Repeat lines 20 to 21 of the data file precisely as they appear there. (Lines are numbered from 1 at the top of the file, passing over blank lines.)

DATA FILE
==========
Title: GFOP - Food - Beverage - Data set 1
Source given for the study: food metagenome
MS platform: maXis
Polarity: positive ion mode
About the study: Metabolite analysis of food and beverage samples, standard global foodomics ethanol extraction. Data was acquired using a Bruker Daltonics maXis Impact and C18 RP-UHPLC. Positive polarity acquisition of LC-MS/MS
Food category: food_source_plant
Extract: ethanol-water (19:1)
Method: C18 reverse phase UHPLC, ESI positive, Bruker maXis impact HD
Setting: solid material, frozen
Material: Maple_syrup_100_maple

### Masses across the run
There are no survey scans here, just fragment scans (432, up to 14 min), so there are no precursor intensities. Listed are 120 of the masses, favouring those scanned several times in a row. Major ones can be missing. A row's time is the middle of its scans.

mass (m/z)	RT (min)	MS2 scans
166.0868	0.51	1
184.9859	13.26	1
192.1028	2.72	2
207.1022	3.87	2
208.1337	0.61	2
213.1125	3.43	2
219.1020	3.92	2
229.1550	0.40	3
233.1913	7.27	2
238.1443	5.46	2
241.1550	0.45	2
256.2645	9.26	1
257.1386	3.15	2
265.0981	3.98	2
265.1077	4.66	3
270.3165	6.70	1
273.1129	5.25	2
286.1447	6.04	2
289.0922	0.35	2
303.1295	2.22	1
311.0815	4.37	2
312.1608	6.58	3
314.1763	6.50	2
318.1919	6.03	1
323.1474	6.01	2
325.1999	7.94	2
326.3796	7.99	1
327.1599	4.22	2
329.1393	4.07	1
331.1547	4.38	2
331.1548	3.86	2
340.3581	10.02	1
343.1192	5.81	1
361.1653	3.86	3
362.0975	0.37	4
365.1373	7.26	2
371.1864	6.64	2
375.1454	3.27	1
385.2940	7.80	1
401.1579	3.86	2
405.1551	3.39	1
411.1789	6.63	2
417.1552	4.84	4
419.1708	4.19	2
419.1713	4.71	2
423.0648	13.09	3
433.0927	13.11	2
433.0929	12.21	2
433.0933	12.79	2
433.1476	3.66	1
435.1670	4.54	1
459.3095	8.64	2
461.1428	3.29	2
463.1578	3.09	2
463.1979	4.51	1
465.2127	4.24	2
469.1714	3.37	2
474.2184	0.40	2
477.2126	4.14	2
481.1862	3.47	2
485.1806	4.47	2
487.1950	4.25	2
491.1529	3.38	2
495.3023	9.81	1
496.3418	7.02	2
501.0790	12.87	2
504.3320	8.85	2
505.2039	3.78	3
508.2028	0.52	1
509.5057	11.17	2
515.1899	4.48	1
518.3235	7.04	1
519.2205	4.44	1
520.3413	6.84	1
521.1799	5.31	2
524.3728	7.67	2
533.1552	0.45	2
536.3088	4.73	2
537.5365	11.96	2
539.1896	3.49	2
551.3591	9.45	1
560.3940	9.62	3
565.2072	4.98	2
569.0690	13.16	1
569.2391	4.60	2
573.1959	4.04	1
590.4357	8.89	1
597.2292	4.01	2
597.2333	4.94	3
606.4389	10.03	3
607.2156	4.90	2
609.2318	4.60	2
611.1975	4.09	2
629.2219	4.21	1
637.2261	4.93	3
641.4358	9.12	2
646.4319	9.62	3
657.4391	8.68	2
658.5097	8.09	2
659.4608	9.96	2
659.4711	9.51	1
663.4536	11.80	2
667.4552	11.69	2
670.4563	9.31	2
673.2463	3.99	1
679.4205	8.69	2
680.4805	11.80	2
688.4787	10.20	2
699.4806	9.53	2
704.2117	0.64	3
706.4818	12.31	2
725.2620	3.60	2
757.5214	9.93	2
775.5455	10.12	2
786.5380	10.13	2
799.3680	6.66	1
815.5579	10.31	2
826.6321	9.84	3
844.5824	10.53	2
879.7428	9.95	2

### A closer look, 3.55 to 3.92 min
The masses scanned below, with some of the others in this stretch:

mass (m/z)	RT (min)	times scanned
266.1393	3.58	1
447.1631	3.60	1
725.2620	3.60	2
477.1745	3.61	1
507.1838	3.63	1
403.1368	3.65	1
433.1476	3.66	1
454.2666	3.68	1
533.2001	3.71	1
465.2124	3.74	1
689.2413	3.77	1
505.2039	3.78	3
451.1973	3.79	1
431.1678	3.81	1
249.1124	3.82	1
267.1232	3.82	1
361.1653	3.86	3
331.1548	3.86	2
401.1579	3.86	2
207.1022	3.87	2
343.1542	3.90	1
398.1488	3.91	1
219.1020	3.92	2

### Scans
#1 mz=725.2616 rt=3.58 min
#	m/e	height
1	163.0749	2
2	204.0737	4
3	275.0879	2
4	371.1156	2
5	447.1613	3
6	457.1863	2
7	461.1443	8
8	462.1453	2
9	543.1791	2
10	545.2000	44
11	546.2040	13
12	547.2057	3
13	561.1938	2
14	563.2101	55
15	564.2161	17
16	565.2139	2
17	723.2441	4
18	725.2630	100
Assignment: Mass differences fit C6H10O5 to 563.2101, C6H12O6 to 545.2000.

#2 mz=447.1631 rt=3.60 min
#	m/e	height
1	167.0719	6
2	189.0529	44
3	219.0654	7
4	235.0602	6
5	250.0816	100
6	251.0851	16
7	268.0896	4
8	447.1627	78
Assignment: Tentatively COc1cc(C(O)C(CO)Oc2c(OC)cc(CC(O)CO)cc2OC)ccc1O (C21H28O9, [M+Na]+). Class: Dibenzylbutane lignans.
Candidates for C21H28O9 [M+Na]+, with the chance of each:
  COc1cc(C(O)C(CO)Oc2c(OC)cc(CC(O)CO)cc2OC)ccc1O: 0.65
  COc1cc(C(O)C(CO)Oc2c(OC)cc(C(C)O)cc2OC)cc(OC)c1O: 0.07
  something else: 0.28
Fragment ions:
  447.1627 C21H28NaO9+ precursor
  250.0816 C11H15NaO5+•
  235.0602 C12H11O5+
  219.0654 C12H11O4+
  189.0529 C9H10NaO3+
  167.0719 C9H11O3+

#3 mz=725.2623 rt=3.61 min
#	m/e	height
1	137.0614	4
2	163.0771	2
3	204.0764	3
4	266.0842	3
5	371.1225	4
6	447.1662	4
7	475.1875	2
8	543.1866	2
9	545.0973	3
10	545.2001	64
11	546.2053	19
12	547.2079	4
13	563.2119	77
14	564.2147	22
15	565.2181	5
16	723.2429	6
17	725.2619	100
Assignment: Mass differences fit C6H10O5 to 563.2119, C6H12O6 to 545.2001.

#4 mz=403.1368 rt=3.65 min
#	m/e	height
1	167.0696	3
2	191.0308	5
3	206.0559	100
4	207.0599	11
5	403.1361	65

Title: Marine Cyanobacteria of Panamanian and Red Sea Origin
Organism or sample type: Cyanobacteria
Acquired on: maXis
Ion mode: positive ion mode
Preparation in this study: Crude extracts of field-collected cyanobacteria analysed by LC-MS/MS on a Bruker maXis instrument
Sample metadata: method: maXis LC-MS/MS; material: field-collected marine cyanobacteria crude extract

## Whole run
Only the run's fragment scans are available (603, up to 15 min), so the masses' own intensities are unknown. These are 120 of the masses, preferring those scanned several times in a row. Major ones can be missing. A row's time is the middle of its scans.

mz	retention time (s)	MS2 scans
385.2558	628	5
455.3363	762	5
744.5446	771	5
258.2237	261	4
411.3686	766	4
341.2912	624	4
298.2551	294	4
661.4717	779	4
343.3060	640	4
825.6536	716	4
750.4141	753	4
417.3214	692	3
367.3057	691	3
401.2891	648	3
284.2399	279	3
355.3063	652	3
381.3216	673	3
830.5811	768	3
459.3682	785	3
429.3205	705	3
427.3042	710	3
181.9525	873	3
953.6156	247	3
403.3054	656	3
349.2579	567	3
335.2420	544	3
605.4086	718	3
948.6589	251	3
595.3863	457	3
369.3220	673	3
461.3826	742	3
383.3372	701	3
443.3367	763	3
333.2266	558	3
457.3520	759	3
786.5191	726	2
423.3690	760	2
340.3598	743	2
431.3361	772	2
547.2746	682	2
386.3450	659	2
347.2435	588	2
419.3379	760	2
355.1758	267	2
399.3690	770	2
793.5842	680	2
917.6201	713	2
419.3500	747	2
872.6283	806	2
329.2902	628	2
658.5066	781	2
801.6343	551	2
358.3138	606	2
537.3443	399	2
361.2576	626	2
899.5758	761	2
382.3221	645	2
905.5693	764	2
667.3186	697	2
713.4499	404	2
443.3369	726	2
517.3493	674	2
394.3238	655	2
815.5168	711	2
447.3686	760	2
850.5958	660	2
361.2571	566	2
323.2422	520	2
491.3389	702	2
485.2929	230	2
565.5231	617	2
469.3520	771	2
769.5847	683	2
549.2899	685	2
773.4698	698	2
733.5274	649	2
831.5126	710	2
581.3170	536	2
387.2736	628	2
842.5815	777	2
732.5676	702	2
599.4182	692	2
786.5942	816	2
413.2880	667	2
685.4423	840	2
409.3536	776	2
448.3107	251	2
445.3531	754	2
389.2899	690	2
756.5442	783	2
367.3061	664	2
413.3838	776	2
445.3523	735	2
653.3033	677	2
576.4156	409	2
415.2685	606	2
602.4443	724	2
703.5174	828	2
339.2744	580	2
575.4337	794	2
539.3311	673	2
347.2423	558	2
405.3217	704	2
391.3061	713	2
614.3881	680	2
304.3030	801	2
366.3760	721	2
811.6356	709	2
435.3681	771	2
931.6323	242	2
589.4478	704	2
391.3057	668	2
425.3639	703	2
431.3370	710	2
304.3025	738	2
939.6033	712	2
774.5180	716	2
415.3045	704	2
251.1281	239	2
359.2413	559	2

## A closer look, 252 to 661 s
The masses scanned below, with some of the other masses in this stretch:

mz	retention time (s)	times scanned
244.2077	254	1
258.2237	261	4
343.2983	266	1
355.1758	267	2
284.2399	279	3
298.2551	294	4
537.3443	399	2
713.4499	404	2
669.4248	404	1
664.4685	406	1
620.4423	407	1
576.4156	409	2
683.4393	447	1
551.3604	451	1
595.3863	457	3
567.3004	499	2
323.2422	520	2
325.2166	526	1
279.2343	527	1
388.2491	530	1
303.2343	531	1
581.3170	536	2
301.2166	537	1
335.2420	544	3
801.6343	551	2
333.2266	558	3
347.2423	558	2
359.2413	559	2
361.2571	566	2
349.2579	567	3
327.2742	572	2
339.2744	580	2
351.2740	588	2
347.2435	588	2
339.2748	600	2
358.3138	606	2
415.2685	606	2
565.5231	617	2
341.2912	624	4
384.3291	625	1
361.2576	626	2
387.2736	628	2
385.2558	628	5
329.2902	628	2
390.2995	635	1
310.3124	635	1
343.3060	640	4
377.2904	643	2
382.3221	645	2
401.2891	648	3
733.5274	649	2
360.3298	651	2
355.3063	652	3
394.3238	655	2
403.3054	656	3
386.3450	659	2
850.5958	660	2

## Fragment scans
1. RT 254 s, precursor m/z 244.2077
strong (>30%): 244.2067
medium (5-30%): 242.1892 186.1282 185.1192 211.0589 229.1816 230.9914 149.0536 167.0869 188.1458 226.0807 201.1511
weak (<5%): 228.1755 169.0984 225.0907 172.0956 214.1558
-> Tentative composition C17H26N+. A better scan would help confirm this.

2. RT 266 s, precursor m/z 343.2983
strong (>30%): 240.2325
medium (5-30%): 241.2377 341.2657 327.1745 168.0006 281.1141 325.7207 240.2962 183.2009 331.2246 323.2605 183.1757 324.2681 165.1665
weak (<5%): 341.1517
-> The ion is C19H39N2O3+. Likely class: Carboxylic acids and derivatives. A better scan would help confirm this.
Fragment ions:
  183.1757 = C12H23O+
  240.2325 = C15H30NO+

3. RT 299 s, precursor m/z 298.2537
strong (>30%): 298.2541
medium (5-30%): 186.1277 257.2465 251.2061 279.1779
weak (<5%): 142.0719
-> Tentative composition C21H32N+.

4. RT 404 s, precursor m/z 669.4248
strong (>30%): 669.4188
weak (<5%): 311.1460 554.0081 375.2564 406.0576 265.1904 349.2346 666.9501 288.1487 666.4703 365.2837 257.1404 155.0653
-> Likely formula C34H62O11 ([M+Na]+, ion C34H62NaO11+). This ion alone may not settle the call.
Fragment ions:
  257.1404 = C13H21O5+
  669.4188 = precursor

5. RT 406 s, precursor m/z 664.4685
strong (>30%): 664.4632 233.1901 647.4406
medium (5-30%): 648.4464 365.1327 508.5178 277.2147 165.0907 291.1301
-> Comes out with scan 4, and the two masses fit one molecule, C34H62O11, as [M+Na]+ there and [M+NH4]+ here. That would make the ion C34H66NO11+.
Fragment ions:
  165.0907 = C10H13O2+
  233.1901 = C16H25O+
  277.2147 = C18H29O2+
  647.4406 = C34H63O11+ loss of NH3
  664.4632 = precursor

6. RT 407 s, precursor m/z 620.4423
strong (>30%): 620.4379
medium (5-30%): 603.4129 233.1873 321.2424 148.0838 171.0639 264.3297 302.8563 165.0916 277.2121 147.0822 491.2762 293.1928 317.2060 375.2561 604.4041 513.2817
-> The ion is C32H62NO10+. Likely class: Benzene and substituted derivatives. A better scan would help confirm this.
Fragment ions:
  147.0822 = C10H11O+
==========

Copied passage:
219.1020	3.92	2
229.1550	0.40	3